Maybe the least known among typical Italian pizza styles, the Milan-style pizza is a “newer” version created in the 1950s. It is thick and fluffy, like focaccia, even though it only needs to rise for one hour. The toppings include peeled crushed tomatoes and a mountain of mozzarella cheese, sliced into thin strips that must cover the WHOLE surface of the pizza. This is then topped with oregano and sardines.
Roman pizza is similar to what in other places people would call flatbread: a thin, crispy and slightly charred pizza crust with a variety of light toppings. It is opposite in many ways to the Neapolitan pizza which is soft, wet and with a fluffy crust, so people usually hate one and love the other. To make everyone happy, Romans developed another kind of pizza named “pinsa”, which is really a hybrid between the two styles- a little thicker and fluffy crust with a crunchy base. Pinsa is made with easy to digest ingredients- sourdough starter (it rises for 48 to 72 hours) and rice, wheat and soy flours. The toppings are genuine and typical of any Italian pizza.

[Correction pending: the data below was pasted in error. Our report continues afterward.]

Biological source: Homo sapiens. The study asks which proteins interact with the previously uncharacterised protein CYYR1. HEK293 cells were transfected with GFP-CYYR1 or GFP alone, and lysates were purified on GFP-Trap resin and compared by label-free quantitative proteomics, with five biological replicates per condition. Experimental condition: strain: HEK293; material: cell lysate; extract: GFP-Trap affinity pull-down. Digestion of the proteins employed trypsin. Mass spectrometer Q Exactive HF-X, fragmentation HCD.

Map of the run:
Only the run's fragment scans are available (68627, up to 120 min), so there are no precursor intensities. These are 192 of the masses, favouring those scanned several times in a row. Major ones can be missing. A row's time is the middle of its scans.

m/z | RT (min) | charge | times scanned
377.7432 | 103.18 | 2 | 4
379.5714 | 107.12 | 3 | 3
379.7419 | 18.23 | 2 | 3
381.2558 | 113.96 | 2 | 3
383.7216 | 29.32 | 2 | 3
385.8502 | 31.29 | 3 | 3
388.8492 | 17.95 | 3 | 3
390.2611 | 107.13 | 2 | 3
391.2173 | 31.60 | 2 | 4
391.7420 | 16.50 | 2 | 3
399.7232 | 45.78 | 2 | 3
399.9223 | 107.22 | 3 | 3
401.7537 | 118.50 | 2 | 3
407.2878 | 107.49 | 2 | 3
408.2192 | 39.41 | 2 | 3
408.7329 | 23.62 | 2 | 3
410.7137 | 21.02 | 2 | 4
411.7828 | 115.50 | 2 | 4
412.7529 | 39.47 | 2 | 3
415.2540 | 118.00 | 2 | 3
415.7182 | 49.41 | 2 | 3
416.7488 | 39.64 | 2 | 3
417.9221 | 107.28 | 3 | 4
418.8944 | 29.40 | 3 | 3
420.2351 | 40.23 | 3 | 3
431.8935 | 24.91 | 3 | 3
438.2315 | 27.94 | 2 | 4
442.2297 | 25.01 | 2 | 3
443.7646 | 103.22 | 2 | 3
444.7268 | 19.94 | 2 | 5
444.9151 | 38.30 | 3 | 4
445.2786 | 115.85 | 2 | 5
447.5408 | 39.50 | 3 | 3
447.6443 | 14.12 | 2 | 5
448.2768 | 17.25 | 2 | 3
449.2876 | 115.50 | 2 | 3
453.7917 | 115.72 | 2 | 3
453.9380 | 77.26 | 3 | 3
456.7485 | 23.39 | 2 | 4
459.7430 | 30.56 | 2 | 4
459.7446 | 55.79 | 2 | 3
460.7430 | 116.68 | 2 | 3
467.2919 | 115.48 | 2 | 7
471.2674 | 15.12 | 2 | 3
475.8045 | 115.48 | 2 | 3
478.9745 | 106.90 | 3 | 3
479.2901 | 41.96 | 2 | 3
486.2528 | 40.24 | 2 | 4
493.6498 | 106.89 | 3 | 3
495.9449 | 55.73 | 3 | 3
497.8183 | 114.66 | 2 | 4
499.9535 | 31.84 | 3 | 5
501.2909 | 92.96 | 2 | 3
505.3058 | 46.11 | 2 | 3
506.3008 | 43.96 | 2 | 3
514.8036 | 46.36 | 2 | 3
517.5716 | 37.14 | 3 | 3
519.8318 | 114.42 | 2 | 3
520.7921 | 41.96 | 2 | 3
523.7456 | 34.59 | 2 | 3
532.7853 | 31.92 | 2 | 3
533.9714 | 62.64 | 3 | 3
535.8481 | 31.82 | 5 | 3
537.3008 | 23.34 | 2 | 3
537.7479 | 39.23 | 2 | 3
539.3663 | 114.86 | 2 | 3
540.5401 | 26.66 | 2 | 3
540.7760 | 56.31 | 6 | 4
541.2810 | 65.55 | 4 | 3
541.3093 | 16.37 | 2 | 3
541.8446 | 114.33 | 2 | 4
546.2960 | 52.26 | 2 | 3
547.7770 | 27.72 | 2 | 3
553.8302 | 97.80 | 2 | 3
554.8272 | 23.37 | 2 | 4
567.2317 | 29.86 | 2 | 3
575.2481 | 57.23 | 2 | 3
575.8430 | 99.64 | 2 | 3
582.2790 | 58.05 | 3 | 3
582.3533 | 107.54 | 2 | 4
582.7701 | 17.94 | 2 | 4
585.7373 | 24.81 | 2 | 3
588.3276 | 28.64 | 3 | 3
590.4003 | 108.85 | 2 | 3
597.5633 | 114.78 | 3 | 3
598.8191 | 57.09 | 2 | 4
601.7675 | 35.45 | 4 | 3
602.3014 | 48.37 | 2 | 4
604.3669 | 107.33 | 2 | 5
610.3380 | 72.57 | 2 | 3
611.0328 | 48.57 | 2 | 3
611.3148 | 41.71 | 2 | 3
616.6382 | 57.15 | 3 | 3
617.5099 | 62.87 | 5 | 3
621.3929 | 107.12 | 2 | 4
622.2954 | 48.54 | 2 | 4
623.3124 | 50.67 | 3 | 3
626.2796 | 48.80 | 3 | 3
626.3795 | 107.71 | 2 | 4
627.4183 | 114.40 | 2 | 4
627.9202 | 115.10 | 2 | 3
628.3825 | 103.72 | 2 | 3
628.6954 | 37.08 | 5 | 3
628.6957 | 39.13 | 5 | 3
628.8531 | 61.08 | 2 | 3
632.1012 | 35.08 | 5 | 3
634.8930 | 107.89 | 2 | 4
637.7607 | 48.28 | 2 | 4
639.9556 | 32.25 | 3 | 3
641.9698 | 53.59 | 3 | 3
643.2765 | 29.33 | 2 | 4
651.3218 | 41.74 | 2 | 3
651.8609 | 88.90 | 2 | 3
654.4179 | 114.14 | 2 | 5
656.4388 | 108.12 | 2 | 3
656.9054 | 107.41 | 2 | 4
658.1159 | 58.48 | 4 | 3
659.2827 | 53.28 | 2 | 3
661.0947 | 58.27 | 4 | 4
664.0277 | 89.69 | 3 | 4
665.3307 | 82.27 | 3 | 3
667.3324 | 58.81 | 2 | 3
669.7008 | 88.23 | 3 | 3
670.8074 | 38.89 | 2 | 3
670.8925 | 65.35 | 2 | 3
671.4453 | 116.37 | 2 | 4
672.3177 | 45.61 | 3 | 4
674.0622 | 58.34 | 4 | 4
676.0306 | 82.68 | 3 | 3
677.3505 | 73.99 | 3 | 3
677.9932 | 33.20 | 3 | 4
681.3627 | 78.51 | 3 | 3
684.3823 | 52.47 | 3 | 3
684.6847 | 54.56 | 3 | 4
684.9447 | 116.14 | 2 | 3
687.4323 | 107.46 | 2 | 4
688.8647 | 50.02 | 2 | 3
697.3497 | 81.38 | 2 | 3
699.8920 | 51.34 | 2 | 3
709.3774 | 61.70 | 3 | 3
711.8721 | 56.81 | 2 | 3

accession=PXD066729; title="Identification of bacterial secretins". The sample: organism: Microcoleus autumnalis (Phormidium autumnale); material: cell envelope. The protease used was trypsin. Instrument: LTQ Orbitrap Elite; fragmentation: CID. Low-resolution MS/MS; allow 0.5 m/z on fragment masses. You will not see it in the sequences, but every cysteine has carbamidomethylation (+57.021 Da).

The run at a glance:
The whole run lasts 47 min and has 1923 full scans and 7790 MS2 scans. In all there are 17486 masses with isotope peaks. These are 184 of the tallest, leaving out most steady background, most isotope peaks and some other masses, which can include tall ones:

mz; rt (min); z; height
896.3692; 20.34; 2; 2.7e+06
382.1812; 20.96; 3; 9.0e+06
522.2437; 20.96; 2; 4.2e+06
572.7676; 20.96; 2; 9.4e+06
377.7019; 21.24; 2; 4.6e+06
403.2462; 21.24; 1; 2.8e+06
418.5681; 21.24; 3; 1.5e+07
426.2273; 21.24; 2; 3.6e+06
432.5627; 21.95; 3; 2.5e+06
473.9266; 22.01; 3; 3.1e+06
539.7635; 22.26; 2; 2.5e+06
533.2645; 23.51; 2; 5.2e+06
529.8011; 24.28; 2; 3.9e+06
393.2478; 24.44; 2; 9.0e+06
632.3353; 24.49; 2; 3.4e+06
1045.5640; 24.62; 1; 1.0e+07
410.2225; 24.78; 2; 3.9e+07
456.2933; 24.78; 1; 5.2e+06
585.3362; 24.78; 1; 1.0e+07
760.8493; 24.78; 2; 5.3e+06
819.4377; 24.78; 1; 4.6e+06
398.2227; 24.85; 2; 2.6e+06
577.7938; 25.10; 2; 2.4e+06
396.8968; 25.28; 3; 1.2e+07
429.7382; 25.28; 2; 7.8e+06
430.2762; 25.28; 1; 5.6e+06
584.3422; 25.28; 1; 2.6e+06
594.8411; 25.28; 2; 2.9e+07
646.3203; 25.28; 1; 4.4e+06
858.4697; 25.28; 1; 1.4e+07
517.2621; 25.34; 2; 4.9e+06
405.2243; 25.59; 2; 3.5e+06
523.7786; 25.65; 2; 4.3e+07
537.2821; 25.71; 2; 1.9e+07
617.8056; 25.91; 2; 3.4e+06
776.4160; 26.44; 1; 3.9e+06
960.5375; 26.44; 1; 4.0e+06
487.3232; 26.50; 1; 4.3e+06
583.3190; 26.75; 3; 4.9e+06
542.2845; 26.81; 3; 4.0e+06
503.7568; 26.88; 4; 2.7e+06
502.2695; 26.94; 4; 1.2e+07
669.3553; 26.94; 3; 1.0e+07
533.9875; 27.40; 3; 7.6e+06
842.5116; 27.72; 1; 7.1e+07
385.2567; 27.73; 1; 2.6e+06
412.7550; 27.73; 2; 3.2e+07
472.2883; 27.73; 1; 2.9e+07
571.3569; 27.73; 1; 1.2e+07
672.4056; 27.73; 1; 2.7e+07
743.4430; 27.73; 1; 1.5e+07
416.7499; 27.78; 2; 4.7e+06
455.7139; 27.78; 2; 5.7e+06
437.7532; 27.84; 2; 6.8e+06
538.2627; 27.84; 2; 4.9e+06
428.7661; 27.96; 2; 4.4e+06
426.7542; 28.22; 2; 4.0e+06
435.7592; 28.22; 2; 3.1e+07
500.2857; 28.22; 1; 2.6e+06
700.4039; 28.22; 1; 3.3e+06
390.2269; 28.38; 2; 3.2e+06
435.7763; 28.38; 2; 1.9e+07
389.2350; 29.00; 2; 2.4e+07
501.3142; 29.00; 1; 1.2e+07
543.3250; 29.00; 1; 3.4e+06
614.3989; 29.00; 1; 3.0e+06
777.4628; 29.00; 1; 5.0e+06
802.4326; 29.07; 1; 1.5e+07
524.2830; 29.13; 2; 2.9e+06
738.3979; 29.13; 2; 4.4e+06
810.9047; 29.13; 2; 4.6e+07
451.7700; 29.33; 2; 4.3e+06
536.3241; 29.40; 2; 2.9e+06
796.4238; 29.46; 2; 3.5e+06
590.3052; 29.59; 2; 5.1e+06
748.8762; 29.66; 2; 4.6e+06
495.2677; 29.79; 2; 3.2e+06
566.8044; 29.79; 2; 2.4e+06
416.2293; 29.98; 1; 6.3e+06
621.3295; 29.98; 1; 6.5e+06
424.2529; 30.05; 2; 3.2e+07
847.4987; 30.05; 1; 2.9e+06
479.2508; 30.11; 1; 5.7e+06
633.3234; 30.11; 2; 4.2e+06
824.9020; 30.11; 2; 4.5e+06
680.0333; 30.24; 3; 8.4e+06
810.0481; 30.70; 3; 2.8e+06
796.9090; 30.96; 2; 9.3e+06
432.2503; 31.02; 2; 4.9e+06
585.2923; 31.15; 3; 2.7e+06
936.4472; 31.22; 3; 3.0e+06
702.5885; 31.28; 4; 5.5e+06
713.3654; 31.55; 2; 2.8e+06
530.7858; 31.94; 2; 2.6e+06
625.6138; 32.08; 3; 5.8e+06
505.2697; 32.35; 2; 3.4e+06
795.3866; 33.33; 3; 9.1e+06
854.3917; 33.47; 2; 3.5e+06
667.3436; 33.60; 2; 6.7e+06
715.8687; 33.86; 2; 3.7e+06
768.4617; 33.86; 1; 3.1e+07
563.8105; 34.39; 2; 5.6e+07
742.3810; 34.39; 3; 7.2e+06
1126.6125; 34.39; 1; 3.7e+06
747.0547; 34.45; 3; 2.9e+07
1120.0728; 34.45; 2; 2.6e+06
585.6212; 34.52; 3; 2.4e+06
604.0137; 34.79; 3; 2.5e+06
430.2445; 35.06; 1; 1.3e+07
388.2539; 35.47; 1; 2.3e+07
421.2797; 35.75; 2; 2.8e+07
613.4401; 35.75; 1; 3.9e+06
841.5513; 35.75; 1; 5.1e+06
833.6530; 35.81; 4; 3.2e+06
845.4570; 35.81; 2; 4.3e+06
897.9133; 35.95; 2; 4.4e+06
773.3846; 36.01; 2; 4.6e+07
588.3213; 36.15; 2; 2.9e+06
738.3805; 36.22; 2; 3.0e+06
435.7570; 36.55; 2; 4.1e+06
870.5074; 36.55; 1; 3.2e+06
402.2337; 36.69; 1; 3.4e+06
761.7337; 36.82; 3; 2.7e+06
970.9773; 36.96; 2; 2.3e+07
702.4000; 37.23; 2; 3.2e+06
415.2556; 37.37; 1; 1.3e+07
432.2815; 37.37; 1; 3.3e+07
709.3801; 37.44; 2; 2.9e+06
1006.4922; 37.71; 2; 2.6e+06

But Rome is a big metropolis, with people and millions of tourists always on the go, so a third style of pizza was naturally created there: pizza a taglio (“cut pizza”). Walking around Rome you will see thousands of these little to-go pizza joints, which carry giant rectangular pizzas with a great variety of toppings. The beauty of pizza a taglio is that you can try as many flavors as you like- and you should! A typical order would be :” Can I have an inch of the salmon pizza, two inches of the pesto and 2 inches of the margherita?”. You choose how little or how big you want your slice to be, and the server will cut with scissors the portion requested and sell it by weight.